Memory ghosts dance in the periphery of my mind.
Even though three weeks have passed since I dropped her off—my baby, the youngest of my children—two states and 400 miles away, I still find myself thinking and worrying and remembering and questioning. Rinse and repeat, rinse and repeat.
On that last day, we’d gotten up early and grabbed coffee and road snacks. She drove us, just she and I and her old Ford Bronco on the open road. The wind whistled through rattling windows—old rigs are so loud. The totes packed in the back filled in a void of words we didn’t say. She blasted the playlist she’d compiled for the trip; and I swore I’d lose it if Stevie Nicks’ voice crooned from the speakers about landslides and changes. Too soon, Stevie, too soon.
Everything happened too soon.
This drive to move her away from home. Her senior year of high school. The last 18 years. The first steps. Her delivery—1.5 hours after arriving I arrived at the hospital. Just too fast.
Memory ghosts drift in the periphery of my mind.
As I watched her drive, I remembered how as a young child she preferred not to be held but cried when I’d leave the house without her. Pangs of guilt had haunted me as I left for work, or a conference, or date-night with dad, or time with a friend.
Will she be okay? Will she get enough sleep? What if she lives on energy drinks and ramen noodles? Will she miss me?
I rode with my index finger hooked in the wing-window latch to steady myself, not so much from the bouncing rig as from my jumbled emotions. I told myself everything would be fine. This it is the natural progression of things. It will be all right, mama.
Memory ghosts haunt the periphery of my mind.
I thought of the failings I believed I’d made as a parent—the times I had lost my temper and raised my voice, the times I had forgotten that thing I was supposed to remember, the times I didn’t listen as well as I should have, the times I said no when she begged me to say yes. And I worried. Time’s up. There are no do-overs.
Will she make friends? Will she like her classes? What if she never leaves her dorm room? Will she miss me?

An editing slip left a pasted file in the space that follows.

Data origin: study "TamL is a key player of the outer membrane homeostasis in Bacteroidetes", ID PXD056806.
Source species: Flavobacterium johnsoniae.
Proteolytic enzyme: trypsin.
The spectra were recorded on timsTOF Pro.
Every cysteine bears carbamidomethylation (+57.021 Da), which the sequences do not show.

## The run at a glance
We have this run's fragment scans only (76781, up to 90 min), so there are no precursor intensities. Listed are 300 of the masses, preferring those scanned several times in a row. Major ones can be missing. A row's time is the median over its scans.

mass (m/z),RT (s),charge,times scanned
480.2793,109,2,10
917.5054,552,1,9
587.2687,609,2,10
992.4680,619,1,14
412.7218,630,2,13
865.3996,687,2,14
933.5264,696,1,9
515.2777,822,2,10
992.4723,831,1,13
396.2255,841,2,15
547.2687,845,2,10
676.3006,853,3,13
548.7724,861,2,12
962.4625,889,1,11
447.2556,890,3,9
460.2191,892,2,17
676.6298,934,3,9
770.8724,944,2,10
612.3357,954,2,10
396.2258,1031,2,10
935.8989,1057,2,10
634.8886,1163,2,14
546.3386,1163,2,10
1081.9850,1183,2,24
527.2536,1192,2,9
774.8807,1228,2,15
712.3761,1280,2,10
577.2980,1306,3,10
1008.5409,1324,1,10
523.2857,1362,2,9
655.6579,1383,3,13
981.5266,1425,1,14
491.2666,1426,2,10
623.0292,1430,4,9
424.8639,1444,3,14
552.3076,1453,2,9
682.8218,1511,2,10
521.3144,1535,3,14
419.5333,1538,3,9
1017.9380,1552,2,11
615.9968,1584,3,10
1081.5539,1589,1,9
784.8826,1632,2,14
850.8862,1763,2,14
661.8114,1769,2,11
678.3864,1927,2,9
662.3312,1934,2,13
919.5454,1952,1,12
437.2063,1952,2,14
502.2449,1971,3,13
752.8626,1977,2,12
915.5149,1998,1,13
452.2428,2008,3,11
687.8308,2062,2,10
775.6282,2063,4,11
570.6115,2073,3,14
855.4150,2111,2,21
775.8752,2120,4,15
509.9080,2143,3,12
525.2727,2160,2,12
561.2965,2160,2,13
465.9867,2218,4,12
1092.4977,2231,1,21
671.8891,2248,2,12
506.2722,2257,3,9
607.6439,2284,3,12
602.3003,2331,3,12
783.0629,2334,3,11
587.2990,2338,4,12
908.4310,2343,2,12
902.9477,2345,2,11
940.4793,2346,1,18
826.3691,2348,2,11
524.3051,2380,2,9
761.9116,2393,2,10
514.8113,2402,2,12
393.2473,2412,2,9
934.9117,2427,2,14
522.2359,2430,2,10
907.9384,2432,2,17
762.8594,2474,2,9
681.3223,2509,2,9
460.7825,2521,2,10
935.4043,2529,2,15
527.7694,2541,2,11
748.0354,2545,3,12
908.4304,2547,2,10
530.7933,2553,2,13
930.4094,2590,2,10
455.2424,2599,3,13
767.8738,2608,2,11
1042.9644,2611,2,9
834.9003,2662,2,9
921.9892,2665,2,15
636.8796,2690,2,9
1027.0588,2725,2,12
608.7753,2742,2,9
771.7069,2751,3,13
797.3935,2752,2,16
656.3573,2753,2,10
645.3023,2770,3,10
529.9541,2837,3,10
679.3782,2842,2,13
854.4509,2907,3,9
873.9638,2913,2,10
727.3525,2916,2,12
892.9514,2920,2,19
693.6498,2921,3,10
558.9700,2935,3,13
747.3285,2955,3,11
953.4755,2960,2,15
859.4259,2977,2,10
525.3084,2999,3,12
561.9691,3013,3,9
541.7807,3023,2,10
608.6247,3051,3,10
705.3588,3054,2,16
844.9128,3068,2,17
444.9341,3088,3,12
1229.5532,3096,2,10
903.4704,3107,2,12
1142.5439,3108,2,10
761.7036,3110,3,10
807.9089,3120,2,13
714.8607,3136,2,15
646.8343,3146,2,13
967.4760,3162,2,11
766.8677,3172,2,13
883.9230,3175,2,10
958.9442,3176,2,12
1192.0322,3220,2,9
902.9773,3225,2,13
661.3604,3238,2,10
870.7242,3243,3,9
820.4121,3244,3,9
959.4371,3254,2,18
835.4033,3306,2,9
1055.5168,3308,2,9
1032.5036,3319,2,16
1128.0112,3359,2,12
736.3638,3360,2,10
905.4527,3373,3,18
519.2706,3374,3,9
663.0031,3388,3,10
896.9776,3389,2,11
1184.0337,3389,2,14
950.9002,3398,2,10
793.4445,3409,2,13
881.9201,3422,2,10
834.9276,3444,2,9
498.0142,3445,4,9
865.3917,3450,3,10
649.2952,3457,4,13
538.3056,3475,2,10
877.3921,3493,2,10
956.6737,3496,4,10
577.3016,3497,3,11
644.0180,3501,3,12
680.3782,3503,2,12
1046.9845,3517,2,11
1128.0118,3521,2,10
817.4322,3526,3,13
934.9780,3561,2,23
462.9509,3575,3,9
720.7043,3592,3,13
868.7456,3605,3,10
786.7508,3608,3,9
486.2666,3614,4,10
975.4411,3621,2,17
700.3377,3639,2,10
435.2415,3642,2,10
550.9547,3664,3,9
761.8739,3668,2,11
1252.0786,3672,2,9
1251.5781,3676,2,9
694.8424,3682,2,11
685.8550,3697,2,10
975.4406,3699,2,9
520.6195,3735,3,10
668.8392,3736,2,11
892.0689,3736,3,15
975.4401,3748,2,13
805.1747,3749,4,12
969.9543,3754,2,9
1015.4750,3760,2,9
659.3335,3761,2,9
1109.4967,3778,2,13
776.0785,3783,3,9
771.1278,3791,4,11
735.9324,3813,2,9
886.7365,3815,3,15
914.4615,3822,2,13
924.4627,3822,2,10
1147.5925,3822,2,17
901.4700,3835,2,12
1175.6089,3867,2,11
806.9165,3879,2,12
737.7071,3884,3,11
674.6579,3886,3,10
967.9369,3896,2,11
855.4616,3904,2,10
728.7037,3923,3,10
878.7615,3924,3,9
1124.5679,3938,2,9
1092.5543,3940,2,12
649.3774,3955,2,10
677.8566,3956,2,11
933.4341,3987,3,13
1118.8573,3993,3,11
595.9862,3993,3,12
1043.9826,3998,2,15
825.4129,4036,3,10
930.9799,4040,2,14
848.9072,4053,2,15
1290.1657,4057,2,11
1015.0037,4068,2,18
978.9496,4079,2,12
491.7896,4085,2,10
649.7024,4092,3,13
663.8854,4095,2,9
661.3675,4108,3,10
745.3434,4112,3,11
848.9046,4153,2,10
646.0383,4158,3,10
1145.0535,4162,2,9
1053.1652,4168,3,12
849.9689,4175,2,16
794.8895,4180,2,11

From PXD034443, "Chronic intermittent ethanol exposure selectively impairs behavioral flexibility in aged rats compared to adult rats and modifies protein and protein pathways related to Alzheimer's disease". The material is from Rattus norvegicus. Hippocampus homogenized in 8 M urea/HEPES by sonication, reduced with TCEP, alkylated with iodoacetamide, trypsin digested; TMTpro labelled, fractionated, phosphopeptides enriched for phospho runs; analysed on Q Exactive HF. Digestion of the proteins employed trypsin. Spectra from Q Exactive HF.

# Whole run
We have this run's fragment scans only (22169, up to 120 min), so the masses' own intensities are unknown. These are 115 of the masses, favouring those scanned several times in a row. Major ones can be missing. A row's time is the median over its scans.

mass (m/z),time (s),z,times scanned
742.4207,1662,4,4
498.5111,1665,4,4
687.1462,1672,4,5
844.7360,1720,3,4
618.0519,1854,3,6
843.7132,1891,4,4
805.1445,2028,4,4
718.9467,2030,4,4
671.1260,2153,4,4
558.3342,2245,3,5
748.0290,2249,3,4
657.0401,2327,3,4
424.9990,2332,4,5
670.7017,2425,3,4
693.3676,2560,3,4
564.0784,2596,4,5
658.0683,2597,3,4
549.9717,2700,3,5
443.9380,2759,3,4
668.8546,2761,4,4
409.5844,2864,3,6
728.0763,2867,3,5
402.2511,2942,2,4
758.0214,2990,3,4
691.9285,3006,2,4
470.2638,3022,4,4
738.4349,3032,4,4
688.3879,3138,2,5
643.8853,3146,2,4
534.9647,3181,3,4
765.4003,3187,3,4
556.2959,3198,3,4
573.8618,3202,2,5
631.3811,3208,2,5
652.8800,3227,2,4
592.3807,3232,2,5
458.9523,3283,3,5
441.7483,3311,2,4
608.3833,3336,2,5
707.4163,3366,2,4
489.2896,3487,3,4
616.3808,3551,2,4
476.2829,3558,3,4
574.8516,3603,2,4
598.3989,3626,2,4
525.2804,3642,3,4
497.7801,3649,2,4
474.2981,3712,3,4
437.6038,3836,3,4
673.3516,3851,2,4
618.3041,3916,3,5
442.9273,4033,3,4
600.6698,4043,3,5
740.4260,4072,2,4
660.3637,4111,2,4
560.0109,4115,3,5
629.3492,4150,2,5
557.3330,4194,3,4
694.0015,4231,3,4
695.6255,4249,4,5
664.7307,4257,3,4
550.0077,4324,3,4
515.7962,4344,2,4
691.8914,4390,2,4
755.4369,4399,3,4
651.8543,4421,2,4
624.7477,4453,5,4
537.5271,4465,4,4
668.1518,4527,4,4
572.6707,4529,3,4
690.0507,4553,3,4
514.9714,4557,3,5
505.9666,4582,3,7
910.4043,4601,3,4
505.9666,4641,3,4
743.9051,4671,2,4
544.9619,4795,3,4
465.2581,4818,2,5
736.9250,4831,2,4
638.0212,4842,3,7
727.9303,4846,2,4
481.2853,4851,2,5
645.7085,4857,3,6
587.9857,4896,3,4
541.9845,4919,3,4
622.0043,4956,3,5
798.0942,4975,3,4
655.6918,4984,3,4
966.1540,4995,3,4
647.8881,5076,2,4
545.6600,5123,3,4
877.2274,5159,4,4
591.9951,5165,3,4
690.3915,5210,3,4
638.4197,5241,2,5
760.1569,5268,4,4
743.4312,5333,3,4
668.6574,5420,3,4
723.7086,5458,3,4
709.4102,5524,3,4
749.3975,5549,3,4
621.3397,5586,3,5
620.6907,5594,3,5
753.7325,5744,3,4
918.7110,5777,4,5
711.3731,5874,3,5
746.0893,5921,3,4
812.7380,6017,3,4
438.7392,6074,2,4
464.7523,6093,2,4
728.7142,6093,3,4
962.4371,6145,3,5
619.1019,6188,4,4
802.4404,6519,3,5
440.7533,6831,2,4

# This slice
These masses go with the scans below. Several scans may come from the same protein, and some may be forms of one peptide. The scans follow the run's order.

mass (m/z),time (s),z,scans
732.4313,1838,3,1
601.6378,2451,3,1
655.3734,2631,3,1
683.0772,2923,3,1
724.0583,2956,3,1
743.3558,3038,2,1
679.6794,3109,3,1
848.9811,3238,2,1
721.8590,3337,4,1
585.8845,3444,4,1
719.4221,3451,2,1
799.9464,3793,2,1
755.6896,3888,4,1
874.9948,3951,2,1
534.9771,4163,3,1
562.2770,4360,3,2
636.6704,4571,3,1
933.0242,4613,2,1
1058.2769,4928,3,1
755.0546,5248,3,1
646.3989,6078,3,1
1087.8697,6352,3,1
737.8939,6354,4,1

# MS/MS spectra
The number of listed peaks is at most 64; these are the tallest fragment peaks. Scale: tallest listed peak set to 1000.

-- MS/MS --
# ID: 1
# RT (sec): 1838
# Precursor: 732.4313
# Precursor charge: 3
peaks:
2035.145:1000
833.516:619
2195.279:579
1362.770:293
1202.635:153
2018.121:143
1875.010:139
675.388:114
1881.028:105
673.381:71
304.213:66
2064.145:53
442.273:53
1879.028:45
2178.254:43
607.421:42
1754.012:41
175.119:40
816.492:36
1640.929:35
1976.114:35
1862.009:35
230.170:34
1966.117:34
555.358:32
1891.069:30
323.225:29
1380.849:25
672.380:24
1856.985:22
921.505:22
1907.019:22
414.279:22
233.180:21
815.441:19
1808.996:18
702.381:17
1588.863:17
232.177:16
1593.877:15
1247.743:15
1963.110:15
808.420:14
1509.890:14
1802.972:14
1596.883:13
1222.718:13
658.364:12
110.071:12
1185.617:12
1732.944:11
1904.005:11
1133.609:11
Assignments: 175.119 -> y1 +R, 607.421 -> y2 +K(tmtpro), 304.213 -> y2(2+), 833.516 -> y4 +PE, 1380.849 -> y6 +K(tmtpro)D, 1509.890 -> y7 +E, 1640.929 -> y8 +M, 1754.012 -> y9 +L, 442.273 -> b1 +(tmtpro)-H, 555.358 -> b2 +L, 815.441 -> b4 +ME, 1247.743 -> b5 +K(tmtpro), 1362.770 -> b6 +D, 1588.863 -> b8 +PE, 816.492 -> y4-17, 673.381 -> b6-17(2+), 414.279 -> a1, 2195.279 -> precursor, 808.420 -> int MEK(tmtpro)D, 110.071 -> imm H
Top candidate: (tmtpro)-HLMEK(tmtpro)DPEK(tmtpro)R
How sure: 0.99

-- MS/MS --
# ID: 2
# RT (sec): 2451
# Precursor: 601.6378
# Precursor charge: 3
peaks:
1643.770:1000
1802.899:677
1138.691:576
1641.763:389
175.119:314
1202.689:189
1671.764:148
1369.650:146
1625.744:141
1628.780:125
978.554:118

I hope she knows I’ve tried my best to teach her, to show her what to watch out for, to be wary of, and what to take joy in and relish. I want her to know that I tried to change the narrative and give her what she needed. Give her what I had needed.
Will she be happy? Will she remember the good things? What if she thinks I screwed everything up?
Will she miss me?
Memory ghosts scatter in the periphery of my mind.
We arrived at her dorm, and I stood to the side to let her do her things. To fill out the forms and be the grownup. On the outside, I smiled and nodded my head. I lavished her with praise and told her how much pride I felt for her.
Inside, though, on the inside, I yearned for an answer to all my questions. I yearned for feedback and review. This motherless mother needed reassurance and approval.
Mom, I will be okay. I’ll get enough sleep, and I’ll eat well. I will make friends, and if I don’t like my classes, I can change them. I promise to explore and not stay holed up in my dorm room. You’re a great mom, Mom. You did well, Mom. I will miss you, Mom.
But I knew better. I KNOW better. Reassuring the mother is not the role of the child.
It is her time to fly and to make her own way.
It is my time to know I have done enough and take comfort in the knowledge that I am not alone in this experience. Parents have been learning to let go since the dawn of time.
It will be all right, mama.
I’ll take refuge in the memory ghosts that dance in the periphery of my mind.